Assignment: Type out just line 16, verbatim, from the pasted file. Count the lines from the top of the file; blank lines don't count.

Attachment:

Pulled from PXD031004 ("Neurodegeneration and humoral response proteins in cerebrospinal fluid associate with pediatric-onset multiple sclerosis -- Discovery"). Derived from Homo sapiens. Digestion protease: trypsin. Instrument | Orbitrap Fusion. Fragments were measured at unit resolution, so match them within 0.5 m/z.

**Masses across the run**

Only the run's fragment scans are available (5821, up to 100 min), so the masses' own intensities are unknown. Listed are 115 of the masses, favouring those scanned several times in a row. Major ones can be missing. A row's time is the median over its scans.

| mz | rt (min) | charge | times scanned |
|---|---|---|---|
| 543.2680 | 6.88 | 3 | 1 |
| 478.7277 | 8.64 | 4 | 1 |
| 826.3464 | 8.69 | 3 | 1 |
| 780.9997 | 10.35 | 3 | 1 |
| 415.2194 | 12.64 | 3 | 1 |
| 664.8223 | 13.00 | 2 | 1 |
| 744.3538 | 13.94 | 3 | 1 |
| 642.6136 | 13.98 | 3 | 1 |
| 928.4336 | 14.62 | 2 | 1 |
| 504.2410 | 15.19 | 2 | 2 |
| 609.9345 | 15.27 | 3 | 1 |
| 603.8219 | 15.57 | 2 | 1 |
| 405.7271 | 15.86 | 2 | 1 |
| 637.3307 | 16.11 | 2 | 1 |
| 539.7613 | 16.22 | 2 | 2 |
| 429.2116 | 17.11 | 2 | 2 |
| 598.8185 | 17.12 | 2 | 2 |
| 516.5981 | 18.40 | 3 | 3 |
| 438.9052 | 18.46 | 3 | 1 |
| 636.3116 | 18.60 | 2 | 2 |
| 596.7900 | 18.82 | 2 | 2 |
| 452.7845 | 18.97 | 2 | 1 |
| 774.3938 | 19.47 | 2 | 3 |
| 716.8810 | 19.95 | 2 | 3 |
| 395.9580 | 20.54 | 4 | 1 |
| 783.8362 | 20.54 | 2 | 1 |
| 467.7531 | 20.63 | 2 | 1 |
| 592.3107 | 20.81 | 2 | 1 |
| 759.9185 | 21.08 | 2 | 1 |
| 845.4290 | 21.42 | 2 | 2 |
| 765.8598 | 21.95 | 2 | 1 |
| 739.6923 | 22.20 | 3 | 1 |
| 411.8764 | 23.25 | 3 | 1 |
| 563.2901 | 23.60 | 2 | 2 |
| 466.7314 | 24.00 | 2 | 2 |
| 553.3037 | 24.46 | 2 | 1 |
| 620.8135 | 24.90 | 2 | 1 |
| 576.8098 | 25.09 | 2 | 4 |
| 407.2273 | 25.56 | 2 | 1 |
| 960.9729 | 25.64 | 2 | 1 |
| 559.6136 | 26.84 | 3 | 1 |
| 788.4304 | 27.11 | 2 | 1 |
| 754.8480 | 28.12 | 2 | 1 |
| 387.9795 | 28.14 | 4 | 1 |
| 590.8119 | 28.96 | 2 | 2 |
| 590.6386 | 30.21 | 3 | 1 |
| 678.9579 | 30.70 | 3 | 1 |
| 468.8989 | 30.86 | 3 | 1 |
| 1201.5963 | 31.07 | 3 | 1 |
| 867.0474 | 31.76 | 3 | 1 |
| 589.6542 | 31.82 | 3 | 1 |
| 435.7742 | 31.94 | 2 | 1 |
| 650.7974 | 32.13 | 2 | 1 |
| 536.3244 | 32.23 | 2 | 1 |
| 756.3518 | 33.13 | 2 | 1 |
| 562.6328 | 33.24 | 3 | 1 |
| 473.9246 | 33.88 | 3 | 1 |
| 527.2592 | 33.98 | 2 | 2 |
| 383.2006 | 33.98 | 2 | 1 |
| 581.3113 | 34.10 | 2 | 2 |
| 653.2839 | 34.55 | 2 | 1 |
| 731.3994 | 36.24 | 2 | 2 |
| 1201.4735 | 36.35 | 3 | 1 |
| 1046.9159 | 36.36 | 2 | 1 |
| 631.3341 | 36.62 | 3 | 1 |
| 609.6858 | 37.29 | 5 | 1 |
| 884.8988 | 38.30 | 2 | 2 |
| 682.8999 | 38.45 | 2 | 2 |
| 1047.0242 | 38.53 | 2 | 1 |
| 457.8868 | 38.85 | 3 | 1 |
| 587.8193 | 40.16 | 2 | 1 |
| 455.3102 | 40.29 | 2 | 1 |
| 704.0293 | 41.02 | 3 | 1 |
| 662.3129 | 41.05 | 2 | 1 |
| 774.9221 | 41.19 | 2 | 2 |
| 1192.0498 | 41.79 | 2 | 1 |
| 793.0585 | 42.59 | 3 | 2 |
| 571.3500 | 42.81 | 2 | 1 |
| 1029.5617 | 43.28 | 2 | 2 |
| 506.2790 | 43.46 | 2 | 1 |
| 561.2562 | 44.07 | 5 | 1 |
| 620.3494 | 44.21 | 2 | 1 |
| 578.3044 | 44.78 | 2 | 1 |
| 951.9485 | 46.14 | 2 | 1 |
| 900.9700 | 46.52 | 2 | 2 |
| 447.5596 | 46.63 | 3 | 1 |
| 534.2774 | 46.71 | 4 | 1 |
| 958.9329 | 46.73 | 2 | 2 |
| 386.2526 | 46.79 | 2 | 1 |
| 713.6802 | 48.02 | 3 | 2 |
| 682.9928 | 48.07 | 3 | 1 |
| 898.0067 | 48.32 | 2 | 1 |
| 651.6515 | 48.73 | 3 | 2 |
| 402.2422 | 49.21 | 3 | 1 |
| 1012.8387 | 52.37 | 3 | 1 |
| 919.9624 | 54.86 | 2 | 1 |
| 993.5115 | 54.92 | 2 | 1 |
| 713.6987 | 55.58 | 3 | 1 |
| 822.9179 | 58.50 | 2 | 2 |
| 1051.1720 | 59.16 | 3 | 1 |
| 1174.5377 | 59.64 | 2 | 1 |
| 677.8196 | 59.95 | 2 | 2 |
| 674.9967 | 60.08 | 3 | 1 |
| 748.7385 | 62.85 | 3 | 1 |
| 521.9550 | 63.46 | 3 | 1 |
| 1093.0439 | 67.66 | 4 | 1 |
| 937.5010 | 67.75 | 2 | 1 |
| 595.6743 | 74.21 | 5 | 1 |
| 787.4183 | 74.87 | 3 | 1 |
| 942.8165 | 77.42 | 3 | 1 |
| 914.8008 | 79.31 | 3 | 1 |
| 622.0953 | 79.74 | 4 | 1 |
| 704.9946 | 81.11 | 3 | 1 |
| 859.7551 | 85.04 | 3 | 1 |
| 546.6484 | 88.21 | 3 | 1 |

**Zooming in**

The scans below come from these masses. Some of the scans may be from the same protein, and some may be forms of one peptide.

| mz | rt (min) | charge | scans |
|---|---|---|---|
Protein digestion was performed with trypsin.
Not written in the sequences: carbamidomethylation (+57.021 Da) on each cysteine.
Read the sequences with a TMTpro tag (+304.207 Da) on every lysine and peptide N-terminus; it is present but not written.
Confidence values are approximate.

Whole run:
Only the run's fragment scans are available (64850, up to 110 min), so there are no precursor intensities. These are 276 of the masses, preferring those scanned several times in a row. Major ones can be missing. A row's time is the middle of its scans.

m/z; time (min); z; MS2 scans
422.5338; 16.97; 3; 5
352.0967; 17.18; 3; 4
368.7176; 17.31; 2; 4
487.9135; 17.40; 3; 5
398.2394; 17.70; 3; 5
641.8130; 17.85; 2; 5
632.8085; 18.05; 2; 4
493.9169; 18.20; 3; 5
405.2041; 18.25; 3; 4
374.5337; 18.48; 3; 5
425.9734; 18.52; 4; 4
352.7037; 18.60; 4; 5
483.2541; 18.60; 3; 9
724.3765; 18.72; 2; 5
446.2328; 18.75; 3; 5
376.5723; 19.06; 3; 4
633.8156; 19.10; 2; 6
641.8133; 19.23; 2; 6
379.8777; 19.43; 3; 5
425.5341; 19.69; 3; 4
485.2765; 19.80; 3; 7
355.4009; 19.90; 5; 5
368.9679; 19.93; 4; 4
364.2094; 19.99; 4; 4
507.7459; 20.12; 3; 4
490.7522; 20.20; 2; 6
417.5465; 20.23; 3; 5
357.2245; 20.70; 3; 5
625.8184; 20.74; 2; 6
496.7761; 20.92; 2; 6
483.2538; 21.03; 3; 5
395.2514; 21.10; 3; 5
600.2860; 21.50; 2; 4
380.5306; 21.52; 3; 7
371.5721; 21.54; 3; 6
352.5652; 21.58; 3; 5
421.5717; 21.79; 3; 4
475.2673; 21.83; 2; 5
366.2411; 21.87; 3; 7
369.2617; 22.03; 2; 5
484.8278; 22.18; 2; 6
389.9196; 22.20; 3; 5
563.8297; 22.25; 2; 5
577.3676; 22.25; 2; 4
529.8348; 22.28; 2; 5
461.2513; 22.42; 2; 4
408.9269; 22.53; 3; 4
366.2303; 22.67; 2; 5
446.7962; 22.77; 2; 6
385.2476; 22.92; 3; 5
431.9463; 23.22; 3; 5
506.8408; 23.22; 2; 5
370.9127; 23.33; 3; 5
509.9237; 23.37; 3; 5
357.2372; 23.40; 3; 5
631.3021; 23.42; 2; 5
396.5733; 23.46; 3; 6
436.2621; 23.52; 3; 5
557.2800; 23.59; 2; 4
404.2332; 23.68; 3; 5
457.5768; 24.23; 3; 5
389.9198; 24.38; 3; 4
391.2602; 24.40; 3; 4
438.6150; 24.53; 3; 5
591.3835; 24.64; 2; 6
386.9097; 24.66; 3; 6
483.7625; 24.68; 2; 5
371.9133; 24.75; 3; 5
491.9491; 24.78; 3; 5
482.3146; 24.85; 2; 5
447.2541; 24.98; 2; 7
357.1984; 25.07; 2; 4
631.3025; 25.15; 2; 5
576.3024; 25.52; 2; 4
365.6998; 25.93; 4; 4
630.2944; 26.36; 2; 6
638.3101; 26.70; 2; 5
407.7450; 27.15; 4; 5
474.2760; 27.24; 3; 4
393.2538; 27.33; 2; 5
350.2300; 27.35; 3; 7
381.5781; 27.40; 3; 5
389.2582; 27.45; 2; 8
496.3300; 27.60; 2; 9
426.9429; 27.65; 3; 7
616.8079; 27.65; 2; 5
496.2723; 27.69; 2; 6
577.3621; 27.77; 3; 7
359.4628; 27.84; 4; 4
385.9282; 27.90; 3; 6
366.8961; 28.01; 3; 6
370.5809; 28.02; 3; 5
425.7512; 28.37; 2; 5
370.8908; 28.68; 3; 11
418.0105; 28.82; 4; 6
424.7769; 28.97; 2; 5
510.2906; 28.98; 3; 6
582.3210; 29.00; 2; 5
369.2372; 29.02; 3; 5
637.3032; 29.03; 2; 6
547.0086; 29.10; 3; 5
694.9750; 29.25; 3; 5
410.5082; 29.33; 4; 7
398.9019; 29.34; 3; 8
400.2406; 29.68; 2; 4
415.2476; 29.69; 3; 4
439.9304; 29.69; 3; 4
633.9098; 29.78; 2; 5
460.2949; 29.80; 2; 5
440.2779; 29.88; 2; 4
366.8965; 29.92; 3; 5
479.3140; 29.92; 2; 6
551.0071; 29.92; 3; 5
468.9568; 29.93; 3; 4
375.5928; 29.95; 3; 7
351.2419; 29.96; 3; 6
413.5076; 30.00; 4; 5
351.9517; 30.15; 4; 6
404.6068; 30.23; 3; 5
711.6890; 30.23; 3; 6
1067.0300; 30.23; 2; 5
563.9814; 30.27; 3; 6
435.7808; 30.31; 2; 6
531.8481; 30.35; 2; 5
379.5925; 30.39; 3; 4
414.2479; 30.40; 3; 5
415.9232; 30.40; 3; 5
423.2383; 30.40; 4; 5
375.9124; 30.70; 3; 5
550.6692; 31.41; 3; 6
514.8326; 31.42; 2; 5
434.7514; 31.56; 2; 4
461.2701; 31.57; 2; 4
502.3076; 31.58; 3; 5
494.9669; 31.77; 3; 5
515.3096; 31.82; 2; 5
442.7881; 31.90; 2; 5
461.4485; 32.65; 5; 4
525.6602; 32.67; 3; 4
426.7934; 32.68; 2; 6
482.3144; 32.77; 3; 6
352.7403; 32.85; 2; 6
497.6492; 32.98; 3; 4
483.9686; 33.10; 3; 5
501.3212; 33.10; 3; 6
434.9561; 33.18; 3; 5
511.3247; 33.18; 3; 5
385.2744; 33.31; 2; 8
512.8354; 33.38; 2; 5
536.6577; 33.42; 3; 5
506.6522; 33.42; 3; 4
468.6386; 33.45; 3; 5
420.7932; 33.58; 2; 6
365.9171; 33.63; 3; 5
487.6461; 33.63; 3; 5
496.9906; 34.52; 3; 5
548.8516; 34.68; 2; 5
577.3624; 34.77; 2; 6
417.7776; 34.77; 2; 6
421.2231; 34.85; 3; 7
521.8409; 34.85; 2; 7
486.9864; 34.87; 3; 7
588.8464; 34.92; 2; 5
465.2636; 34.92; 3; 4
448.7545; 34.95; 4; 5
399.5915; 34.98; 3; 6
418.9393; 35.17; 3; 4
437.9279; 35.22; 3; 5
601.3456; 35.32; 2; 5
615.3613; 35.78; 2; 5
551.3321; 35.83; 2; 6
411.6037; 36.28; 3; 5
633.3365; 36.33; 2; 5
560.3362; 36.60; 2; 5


| 609.9345 | 15.27 | 3 | 1 |